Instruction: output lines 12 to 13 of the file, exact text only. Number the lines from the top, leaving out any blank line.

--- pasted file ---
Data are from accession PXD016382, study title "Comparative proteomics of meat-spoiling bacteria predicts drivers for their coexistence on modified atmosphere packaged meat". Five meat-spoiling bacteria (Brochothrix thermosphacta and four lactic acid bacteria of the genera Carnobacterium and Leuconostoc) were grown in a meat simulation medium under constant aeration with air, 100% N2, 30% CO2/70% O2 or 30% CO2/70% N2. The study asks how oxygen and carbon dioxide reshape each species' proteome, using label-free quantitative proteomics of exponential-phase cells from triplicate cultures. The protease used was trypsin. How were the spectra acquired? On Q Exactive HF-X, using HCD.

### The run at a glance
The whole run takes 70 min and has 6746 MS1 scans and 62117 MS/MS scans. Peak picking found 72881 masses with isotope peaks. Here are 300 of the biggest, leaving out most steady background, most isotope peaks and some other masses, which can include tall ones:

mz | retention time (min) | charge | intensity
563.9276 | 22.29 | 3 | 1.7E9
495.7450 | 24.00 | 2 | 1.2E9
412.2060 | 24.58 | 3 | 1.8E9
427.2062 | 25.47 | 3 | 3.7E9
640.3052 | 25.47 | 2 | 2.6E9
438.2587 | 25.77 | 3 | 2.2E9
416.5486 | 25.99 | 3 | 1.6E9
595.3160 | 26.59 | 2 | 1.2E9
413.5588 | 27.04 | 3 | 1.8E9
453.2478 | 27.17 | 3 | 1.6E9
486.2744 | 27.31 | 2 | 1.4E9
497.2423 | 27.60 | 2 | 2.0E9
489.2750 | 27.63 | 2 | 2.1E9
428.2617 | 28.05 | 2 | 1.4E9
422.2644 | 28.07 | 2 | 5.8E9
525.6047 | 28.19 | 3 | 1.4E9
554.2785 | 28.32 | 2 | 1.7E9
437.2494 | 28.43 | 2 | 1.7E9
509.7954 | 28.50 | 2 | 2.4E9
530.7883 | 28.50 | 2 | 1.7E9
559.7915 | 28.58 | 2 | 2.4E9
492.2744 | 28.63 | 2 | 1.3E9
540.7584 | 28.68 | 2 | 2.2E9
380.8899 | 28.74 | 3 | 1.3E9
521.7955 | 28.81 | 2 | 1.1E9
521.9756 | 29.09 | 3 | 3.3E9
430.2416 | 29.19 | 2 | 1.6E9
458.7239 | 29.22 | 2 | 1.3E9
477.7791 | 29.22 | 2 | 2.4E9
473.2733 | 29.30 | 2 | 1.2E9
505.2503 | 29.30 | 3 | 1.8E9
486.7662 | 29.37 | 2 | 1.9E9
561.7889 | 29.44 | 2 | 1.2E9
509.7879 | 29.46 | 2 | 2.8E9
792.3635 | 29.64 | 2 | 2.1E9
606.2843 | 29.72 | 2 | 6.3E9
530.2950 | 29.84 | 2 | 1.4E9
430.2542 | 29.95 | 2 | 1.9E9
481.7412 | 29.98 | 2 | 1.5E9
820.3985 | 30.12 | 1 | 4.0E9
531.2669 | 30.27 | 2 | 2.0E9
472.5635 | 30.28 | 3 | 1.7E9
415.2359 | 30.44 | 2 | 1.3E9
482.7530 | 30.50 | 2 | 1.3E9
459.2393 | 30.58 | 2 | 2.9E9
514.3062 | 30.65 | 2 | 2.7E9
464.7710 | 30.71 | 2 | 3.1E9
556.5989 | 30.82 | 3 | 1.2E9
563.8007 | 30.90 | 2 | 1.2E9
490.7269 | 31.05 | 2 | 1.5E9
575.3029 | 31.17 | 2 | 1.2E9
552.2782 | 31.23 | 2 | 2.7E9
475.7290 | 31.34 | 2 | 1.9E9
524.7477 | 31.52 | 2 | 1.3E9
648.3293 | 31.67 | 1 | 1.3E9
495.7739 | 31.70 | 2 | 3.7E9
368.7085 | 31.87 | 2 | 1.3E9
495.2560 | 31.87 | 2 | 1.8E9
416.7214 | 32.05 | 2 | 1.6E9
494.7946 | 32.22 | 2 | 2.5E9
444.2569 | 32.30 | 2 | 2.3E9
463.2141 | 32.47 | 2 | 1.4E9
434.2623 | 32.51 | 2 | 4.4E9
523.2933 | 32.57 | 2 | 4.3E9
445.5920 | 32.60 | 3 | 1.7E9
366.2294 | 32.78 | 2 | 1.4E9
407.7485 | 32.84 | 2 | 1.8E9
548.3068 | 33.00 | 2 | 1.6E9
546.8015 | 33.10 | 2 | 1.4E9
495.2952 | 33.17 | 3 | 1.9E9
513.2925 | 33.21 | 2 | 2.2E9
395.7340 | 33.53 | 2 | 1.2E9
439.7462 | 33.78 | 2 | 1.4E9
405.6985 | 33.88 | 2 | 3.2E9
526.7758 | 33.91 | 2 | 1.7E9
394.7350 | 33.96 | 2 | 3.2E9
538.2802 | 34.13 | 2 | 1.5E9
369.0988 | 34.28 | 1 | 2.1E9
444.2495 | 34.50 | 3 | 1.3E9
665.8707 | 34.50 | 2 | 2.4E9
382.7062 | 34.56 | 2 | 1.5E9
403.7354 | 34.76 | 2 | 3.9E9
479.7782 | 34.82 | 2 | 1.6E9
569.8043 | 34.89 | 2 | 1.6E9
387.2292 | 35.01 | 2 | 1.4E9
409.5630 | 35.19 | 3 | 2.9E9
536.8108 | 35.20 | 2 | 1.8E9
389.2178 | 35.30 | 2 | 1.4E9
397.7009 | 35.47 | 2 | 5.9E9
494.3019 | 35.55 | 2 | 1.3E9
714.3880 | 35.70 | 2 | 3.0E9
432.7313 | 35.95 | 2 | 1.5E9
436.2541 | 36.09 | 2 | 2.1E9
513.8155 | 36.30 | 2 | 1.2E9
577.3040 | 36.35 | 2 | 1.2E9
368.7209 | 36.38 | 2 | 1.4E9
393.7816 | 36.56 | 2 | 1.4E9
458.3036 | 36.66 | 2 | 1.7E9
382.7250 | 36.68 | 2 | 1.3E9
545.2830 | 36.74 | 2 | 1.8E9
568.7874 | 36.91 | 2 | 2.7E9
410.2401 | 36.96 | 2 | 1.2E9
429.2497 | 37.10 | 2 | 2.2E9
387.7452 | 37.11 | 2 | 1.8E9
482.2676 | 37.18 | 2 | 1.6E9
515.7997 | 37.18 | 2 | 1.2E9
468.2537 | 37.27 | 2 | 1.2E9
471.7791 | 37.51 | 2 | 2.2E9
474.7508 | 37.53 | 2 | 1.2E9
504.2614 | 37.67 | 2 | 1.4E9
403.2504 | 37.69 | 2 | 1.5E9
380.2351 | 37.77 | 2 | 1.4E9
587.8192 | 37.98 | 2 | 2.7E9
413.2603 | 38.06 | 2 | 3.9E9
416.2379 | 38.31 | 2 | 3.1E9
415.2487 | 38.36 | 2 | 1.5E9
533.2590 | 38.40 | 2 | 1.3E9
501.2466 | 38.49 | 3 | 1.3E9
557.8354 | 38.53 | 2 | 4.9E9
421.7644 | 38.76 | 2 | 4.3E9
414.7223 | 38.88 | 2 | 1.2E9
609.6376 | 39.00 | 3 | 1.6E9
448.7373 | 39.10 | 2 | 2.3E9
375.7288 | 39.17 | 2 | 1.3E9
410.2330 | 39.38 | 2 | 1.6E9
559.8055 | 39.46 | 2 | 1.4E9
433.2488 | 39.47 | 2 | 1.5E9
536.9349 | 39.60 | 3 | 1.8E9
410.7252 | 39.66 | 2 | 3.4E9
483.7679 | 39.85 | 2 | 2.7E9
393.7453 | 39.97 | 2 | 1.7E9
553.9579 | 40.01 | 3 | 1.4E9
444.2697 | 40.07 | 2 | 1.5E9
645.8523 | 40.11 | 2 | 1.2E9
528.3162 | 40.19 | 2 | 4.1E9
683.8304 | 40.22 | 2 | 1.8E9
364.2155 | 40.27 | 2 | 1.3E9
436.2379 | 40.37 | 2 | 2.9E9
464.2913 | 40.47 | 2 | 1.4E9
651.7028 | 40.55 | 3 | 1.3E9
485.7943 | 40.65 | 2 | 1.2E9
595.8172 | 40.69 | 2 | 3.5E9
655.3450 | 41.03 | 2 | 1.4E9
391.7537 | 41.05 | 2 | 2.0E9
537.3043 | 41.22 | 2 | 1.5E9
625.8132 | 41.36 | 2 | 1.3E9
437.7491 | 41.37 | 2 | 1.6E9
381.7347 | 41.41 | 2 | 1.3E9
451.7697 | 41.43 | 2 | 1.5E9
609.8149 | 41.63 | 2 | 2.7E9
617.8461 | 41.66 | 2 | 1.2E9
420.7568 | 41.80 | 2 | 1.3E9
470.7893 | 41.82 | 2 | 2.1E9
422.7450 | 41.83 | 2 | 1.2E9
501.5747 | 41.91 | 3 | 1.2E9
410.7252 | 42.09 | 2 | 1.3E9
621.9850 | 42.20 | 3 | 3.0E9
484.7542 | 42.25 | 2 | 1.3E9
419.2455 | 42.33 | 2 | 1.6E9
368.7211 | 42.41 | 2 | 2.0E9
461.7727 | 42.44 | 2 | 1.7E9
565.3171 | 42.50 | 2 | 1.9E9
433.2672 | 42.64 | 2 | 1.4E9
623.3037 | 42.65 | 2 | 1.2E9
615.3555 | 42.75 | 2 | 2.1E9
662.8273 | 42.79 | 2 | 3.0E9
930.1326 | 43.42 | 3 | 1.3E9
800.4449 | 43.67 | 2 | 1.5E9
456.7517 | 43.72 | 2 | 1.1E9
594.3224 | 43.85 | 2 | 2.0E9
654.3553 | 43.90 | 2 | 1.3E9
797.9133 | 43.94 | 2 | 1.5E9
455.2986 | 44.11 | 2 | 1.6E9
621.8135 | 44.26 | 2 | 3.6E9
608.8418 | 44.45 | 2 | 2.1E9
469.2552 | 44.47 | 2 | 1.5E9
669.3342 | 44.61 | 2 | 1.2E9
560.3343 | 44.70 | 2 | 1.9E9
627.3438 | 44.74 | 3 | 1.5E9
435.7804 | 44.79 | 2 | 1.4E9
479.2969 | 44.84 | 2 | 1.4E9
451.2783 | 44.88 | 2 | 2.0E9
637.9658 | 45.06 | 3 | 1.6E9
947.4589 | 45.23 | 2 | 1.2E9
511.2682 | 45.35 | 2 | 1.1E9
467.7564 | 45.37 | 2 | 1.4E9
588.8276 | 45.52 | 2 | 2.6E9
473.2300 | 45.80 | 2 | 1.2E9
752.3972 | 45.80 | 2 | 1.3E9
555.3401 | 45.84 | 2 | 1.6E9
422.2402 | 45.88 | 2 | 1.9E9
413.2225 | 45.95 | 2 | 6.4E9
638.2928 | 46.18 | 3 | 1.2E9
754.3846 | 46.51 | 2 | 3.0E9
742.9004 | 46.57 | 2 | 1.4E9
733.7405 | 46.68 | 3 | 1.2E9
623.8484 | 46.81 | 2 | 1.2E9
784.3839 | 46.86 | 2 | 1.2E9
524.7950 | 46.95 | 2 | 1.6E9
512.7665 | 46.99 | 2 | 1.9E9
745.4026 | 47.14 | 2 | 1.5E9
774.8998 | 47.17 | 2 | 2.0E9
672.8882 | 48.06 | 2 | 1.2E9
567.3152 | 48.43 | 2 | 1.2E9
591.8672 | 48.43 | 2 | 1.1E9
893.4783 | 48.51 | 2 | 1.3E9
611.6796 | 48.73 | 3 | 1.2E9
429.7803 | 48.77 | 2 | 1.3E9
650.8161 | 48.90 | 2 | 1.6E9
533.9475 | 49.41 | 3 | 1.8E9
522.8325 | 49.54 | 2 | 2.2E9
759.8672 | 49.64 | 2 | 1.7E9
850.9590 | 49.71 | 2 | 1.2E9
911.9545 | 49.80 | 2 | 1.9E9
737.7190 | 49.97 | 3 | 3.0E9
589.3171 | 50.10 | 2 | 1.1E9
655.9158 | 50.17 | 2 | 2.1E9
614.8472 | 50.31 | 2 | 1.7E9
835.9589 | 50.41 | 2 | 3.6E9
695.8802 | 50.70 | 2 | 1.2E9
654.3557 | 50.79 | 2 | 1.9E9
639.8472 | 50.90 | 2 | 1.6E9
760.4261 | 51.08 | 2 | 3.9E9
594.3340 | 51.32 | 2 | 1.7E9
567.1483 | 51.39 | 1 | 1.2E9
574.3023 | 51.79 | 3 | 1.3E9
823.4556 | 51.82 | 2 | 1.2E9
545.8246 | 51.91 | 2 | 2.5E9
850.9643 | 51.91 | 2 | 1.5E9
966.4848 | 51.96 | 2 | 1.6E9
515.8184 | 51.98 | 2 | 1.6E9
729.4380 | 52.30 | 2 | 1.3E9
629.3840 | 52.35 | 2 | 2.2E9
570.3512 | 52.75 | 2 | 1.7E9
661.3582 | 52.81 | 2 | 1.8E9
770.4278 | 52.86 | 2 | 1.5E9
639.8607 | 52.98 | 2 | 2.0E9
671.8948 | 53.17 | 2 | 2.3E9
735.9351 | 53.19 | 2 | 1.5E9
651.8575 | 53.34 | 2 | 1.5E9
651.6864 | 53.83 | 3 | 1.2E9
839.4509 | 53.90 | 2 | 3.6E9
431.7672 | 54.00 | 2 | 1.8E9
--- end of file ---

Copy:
595.3160 | 26.59 | 2 | 1.2E9
413.5588 | 27.04 | 3 | 1.8E9